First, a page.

Not long after re-emerging en masse from our underground bunkers and panic rooms, having successfully avoided being squashed by a falling NASA satellite on Sept. 24, humanity has learned that the sky is falling yet again. Another huge piece of space debris, a 2.6-ton, defunct German telescope called the Roentgen Satellite (ROSAT), will crash back to Earth Saturday or Sunday, and the chances it will hit someone are even greater this time around.
The odds are 1-in-2,000 that a chunk of ROSAT will strike a person. For the UARS satellite that fell into the southern Pacific Ocean in September, the odds were 1-in-3,200. According to Heiner Klinkrad, head of the European Space Agency's Orbital Debris Office, ROSAT poses a higher risk than UARS because more of its mass is expected to survive atmospheric re-entry and reach Earth's surface. [Photos: Germany's ROSAT Satellite Falling to Earth]
"The fact that the ROSAT re-entry risk estimate is higher than for UARS lies in the surviving mass, which, percentage-wise, is considerably higher for ROSAT than for UARS, and hence, the net mass reaching ground is higher for ROSAT than for UARS," Klinkrad told Life's Little Mysteries, a sister site to SPACE.com. "This is due to the ROSAT internal mirror assembly that is very resistant to [heat] during re-entry."
Typically, when a satellite crashes to Earth, only 20 to 40 percent of its mass survives; the rest burns up from heat generated by friction between the satellite and particles in the atmosphere, Klinkrad said. Because ROSAT's mirrors - which collected X-rays and extreme ultraviolet light emitted by celestial objects - resist heat, they reduce the percentage of the spacecraft that will burn up, and over half of the spacecraft's mass, about 1.7 tons of it, is expected to reach the surface. [If a Satellite Falls On Your Home, Who Pays for Repairs?]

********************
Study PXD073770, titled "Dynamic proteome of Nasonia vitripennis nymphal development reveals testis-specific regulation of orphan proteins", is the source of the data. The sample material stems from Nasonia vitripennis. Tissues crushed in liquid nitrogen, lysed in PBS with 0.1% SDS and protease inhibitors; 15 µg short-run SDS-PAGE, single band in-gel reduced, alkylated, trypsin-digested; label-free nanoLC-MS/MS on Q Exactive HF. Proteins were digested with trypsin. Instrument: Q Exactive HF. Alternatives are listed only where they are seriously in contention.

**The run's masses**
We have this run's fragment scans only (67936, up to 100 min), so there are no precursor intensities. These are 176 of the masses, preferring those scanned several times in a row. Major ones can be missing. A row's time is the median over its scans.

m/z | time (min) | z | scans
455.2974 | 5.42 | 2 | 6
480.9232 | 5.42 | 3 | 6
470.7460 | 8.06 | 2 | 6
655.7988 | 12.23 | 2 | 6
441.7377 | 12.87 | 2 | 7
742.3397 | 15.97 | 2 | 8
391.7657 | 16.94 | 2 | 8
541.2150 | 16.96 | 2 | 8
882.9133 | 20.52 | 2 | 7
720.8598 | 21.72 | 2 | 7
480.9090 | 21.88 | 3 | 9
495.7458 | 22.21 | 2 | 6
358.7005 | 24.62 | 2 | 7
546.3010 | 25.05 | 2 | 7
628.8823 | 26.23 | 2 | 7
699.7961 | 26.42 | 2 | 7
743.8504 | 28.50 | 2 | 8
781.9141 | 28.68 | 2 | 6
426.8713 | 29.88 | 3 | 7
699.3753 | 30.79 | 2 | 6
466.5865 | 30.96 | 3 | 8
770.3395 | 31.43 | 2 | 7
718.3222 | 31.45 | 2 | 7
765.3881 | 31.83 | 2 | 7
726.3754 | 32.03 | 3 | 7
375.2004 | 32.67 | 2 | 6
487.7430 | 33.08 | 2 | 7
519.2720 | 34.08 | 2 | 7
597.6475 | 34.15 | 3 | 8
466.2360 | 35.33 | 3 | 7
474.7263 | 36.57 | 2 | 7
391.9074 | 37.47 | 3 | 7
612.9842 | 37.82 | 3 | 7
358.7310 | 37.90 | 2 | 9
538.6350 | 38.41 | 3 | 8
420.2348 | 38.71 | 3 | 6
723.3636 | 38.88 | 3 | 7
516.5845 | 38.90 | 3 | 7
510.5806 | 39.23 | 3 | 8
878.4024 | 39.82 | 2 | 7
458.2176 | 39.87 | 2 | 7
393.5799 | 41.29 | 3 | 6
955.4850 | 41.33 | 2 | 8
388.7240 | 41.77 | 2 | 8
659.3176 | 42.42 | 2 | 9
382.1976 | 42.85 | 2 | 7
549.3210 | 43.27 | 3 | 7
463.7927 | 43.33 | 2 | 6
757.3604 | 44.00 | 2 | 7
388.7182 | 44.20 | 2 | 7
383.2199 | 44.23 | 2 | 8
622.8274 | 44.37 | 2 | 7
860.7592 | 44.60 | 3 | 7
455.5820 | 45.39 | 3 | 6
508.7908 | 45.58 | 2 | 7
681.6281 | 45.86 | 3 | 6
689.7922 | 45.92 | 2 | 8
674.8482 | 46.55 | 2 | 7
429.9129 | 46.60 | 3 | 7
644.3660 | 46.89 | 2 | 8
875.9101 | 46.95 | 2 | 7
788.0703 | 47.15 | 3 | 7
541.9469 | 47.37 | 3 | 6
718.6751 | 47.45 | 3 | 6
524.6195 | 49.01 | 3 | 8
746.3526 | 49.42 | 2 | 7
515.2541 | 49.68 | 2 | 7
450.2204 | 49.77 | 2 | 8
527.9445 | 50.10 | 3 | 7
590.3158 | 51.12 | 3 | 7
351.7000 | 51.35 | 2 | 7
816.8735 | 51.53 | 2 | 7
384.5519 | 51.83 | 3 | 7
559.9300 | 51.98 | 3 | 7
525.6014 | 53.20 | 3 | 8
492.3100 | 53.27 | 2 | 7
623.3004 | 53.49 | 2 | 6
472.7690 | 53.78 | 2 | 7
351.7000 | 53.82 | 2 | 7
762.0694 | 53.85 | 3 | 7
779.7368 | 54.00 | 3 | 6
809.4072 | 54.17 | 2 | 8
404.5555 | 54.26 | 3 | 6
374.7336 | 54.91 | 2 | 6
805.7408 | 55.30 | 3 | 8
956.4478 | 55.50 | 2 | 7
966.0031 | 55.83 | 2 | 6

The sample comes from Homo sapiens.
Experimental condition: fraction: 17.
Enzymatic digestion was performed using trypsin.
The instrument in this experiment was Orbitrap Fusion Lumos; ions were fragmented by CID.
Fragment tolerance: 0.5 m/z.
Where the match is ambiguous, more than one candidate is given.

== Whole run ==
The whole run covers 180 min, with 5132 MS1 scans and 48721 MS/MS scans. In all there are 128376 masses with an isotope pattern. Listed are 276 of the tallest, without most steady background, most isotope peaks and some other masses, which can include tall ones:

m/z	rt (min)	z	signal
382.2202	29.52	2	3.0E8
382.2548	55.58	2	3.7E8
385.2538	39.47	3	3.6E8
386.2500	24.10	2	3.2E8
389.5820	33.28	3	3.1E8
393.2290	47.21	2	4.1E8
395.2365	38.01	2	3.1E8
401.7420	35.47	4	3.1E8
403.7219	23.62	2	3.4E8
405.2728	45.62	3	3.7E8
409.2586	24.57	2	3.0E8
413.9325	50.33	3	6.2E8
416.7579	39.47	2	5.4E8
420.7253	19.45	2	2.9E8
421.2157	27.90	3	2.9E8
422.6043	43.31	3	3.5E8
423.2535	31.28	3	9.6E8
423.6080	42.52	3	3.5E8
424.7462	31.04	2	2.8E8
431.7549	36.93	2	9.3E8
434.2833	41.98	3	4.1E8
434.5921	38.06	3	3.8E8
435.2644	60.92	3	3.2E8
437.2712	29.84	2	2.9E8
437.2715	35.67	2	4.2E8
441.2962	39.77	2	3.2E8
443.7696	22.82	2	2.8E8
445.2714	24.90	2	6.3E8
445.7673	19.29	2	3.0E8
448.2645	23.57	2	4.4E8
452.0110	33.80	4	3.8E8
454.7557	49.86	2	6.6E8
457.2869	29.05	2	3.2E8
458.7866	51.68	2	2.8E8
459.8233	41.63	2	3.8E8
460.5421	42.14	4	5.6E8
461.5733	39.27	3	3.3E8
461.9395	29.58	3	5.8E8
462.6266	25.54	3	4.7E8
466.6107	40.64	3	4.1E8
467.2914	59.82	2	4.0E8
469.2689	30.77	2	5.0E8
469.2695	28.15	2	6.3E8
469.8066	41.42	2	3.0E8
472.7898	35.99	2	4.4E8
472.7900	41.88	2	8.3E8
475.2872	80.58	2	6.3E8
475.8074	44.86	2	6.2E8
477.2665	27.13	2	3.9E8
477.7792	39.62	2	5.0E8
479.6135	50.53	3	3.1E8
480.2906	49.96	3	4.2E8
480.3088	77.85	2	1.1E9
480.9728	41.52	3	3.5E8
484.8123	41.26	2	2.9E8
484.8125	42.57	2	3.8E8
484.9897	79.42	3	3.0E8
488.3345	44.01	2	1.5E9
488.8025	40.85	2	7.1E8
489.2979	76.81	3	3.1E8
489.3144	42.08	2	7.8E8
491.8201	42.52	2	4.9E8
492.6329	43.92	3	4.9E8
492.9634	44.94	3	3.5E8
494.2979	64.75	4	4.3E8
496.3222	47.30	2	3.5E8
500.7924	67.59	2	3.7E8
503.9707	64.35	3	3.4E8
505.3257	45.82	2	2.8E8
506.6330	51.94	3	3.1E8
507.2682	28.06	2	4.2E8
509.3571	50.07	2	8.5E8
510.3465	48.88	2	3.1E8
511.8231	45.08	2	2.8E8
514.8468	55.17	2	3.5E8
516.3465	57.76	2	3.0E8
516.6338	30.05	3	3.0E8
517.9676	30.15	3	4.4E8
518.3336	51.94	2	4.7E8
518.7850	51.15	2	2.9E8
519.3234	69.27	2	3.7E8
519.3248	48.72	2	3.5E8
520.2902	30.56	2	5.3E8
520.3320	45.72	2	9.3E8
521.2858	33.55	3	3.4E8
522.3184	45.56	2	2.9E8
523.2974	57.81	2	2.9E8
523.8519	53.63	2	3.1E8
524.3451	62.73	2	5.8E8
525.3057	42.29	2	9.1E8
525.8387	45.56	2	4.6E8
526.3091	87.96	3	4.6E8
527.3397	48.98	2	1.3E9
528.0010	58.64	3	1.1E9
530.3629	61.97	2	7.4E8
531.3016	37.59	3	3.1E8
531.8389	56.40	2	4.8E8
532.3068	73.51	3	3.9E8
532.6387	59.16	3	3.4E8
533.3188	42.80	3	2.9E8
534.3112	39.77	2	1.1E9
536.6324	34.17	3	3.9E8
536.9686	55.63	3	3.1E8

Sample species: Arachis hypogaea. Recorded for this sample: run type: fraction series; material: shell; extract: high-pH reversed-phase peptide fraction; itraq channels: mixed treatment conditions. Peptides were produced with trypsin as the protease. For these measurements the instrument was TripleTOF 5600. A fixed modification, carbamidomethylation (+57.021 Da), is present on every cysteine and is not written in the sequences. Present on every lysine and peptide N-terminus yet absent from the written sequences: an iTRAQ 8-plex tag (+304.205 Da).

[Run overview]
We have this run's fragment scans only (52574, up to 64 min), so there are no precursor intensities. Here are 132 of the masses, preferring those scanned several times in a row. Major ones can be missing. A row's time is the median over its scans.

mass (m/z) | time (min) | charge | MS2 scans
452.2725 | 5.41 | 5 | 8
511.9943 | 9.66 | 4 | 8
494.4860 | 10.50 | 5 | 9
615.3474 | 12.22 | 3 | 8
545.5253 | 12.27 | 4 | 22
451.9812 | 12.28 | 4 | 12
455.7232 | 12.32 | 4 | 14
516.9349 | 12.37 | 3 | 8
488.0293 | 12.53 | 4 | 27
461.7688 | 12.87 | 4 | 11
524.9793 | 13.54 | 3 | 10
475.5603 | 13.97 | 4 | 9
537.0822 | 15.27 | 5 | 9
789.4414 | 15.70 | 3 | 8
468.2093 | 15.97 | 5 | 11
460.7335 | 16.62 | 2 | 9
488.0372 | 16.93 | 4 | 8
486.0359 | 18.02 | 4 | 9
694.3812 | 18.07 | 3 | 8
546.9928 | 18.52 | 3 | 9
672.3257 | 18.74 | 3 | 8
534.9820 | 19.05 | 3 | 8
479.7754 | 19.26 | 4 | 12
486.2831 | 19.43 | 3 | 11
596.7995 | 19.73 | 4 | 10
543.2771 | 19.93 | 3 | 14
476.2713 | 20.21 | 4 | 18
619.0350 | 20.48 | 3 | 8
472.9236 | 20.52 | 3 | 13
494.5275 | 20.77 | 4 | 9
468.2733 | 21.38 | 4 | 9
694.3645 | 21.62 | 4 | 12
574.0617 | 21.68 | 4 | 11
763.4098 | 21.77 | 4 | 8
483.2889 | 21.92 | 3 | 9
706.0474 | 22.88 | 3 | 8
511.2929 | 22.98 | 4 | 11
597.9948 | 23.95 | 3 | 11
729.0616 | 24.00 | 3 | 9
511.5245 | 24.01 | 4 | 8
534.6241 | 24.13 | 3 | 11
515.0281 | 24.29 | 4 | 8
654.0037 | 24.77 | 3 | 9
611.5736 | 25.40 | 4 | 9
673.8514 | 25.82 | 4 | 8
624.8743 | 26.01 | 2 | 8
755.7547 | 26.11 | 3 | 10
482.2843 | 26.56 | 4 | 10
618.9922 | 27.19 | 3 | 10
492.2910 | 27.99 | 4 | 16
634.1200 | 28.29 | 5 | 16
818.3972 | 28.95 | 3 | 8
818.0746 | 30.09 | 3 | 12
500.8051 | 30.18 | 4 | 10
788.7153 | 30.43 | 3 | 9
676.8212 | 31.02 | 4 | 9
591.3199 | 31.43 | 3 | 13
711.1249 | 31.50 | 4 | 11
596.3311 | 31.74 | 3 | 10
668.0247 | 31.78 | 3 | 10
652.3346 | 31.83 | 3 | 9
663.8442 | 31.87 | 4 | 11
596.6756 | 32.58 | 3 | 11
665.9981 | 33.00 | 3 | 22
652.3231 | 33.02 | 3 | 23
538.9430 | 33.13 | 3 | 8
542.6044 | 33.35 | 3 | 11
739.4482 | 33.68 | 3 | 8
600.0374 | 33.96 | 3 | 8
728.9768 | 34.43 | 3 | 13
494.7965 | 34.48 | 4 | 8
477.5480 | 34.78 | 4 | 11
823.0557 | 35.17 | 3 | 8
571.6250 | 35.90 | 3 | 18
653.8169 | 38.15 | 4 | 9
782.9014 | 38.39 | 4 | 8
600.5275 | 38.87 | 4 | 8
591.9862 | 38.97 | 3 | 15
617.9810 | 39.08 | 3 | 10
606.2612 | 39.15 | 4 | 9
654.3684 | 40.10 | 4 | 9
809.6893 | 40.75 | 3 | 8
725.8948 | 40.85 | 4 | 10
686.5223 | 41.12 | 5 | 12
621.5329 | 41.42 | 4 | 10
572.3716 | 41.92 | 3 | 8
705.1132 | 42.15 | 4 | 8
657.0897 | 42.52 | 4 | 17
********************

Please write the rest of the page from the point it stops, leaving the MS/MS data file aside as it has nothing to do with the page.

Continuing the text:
According to scientists in NASA's orbital debris office at Johnson Space Center in Houston, calculating the risk of space debris hitting someone requires first working out how much debris makes landfall. Analysts then make a grid of how the human population is distributed around the globe. Oceans, deserts and the North and South poles are largely devoid of people, for example, whereas coastlines are brimming with them. In short, the analysts must figure out which patches of Earth have people standing on them.
Throwing in a few more minor details, such as the latitudes over which satellites spend most of their time orbiting - ROSAT will most likely fall between 53 degrees north and 53 degrees south latitudes - the scientists calculate how likely it is that a piece of space junk will strike the ground where a person happens to be. This time around, the odds are 1-in-2,000, and there's a one-in-several-trillion chance that not only will a person get hit, but that person will be you.
Two dead satellites have crashed to Earth in as many months, after years of gradually getting dragged down to lower and lower orbits. More will re-enter the atmosphere in the future. With this in mind, you may be interested to know the overall risk of getting struck in a given year, or in your lifetime.
"The annual risk of a single person to be severely injured by a re-entering piece of space debris is about 1 in 100 billion,” Klinkrad said. In the course of a 75-year lifetime, then, the odds of getting injured by space junk would be a little less than 1 in 1 billion. If this sounds scary, it probably shouldn't. By comparison, "the annual risk that a single person gets struck by a lightning is about a factor 60,000 higher, and the risk of a serious injury from a motor vehicle accident is about 27 million times higher than the risk associated with re-entry events."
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